A few days ago, while giving a public lecture in Mauritius, I was asked why it should be necessary to enshrine socioeconomic rights in the constitution, given that Mauritius is already a welfare state. That question followed a public lecture I gave as a guest of the minister of justice, human rights & institutional reforms, Maneesh Gobin, as Mauritius looks to SA as it reviews its constitution after 50 years of independence. Mauritius has some parallels with SA’s history of slavery, indentured labour and colonialism. Its 1968 constitution sought to heal the wounds left by its unjust past. There are good lessons from Mauritius’s own democracy journey — not least that 50 years after independence, it has had no military coups or bloodshed. Seeking to adapt its constitutional framework, to ensure a better responsiveness to society’s changing needs, shows admirable wisdom. While a timeless constitution is a good thing, failure to adapt in the face of fundamental changes or expectations c...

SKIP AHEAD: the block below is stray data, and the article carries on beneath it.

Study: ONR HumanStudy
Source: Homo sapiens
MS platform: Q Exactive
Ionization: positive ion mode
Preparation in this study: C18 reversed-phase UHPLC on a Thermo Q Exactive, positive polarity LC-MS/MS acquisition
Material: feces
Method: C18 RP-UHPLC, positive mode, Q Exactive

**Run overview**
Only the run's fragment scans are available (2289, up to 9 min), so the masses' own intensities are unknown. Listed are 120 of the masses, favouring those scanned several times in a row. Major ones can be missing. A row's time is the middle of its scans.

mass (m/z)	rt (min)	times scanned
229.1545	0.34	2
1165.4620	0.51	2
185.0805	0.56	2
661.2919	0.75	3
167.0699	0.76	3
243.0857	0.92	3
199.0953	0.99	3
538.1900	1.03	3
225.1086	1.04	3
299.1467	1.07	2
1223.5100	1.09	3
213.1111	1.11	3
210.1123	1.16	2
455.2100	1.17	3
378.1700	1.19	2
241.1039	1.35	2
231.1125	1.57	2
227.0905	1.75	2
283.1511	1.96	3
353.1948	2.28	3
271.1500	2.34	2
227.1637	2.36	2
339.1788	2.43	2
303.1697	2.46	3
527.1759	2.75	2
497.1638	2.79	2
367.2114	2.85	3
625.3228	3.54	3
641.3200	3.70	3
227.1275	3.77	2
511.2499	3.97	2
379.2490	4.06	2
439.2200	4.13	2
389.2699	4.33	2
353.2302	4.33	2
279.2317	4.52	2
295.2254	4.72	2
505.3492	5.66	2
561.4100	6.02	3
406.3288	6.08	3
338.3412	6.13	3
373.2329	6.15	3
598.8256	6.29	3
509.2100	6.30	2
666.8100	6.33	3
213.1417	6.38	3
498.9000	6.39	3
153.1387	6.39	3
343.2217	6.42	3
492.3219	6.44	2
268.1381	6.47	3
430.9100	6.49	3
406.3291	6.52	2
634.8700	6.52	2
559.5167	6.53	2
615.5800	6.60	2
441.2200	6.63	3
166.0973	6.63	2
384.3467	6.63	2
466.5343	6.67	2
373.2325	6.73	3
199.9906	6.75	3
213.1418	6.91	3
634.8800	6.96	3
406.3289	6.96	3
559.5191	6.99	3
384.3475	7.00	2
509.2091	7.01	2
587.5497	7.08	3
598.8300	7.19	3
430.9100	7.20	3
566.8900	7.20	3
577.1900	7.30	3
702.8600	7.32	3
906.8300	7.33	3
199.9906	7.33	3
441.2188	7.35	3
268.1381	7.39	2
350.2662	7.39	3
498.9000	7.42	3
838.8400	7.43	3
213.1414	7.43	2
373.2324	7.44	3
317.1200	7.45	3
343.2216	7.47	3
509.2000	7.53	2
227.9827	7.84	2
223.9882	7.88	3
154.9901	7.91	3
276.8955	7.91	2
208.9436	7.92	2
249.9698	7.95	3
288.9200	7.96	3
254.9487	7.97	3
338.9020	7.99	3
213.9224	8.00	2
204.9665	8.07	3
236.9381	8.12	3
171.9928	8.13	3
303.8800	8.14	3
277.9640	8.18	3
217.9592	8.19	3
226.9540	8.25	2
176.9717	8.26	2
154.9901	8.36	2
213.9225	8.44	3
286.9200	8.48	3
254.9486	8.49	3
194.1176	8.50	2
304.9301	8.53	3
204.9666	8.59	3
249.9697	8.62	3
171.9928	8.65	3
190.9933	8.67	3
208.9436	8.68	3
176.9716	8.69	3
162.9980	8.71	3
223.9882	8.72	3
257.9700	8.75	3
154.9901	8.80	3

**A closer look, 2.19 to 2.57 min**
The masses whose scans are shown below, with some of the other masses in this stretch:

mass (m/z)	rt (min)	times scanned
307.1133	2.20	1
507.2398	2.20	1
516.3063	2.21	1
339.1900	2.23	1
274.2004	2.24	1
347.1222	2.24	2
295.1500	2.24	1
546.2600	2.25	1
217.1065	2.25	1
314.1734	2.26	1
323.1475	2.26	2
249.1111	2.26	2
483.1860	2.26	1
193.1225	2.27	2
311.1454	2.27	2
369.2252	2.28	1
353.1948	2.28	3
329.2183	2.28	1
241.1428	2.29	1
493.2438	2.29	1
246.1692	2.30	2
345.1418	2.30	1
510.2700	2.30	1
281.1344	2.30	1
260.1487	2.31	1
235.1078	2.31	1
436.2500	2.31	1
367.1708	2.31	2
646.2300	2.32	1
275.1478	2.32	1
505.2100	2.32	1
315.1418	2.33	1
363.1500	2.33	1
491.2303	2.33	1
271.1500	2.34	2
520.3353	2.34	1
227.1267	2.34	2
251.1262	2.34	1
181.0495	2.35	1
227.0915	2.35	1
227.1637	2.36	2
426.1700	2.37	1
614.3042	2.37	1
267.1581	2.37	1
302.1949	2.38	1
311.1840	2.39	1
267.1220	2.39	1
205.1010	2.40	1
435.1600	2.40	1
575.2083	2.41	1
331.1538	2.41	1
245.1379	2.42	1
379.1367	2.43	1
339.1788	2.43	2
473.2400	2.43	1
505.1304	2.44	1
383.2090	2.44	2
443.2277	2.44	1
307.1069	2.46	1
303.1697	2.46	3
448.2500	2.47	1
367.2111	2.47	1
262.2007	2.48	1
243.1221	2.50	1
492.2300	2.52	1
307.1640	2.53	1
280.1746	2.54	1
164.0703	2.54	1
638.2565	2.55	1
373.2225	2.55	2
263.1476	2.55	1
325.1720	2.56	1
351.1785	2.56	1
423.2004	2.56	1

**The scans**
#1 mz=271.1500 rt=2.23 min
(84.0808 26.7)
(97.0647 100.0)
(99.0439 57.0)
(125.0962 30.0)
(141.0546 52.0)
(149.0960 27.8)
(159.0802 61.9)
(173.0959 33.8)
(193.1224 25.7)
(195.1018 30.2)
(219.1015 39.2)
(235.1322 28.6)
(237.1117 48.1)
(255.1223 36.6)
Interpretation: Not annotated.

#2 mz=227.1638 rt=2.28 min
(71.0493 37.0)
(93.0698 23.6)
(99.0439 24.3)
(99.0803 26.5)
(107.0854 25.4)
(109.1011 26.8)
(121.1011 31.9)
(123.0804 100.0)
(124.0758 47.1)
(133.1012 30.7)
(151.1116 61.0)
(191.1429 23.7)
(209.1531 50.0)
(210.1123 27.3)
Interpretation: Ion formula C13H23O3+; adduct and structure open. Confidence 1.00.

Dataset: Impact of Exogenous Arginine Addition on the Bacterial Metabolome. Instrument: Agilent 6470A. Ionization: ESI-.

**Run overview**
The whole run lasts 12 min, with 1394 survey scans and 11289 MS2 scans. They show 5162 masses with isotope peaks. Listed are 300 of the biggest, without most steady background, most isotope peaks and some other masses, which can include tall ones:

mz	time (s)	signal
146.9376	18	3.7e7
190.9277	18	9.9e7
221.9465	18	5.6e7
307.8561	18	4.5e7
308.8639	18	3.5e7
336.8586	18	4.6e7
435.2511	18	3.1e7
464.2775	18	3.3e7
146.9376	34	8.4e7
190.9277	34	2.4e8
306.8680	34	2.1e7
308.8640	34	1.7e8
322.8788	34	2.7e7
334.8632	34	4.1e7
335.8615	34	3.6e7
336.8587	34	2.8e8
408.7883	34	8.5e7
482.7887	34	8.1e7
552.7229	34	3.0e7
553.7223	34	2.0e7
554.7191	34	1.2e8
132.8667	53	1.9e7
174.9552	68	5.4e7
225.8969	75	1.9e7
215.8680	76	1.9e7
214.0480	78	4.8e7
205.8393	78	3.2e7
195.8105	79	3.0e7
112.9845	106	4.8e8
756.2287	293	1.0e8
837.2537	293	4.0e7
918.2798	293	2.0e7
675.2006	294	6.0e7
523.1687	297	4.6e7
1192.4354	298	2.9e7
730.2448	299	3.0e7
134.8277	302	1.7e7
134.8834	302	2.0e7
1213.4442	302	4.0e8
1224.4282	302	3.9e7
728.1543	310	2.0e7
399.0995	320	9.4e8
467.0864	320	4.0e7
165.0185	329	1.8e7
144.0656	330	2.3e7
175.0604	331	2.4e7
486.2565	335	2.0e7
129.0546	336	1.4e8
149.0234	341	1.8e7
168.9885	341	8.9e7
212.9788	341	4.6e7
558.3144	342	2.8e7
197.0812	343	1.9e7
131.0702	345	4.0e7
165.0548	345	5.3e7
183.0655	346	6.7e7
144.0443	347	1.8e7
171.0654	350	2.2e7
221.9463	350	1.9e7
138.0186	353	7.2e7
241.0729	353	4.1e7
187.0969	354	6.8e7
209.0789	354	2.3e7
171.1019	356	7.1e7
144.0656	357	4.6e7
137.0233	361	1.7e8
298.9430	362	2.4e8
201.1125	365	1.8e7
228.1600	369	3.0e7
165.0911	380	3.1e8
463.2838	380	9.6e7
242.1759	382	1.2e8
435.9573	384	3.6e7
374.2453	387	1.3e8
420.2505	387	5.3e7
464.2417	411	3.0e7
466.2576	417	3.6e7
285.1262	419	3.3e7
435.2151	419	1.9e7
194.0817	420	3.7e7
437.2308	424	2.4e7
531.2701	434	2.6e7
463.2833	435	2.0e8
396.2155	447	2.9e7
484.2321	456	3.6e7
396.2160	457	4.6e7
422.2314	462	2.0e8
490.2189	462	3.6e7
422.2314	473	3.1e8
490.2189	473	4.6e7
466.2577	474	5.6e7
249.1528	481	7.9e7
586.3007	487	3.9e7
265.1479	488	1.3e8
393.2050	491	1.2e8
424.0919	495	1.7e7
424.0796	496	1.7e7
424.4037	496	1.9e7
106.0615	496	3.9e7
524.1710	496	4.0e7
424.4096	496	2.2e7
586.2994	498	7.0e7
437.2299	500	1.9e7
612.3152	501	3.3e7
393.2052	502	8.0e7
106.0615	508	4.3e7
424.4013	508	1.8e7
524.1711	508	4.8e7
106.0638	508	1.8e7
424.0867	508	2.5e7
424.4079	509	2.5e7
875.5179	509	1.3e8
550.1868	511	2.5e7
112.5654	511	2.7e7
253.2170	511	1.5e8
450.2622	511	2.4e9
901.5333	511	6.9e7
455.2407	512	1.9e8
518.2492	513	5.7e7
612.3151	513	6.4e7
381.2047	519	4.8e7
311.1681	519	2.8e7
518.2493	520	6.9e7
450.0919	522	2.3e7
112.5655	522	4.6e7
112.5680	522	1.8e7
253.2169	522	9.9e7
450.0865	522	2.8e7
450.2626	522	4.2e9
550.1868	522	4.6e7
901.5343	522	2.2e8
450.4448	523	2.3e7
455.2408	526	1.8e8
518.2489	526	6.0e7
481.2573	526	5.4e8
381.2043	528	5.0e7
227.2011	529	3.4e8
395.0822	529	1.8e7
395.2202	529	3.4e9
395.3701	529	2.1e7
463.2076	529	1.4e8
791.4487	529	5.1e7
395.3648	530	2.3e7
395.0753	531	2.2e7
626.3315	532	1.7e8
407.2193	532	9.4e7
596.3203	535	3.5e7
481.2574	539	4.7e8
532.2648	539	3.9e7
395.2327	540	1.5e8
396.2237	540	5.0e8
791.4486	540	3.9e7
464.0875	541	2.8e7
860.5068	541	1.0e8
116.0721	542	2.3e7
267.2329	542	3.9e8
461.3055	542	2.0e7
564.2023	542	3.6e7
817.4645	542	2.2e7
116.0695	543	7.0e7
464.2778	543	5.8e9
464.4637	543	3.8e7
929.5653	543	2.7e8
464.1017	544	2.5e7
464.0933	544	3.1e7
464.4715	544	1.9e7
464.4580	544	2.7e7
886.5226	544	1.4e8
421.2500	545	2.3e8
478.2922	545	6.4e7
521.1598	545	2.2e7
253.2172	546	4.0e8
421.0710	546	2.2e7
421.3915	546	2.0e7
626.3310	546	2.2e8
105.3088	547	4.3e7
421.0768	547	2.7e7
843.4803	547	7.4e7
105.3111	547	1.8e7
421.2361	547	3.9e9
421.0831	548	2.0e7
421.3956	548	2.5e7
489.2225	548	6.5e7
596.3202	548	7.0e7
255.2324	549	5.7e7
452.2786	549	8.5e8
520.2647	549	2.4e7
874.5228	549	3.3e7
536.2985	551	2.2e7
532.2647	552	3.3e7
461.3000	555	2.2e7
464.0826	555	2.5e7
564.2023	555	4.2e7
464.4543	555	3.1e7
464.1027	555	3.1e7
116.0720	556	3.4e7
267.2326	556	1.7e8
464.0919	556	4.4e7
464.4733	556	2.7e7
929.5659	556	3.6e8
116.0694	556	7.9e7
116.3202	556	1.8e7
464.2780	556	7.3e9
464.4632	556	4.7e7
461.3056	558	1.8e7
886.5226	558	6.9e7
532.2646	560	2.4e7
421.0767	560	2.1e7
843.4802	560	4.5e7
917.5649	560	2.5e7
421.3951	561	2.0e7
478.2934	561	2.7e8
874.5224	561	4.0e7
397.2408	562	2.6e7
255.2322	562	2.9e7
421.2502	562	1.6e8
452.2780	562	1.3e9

Subscribe now to unlock this article.

Support BusinessLIVE’s award-winning journalism for R129 per month (digital access only).

There’s never been a more important time to support independent journalism in SA. Our subscription packages now offer an ad-free experience for readers.

Cancel anytime.

Would you like to comment on this article?
Sign up (it's quick and free) or sign in now.

Speech Bubbles

Please read our Comment Policy before commenting.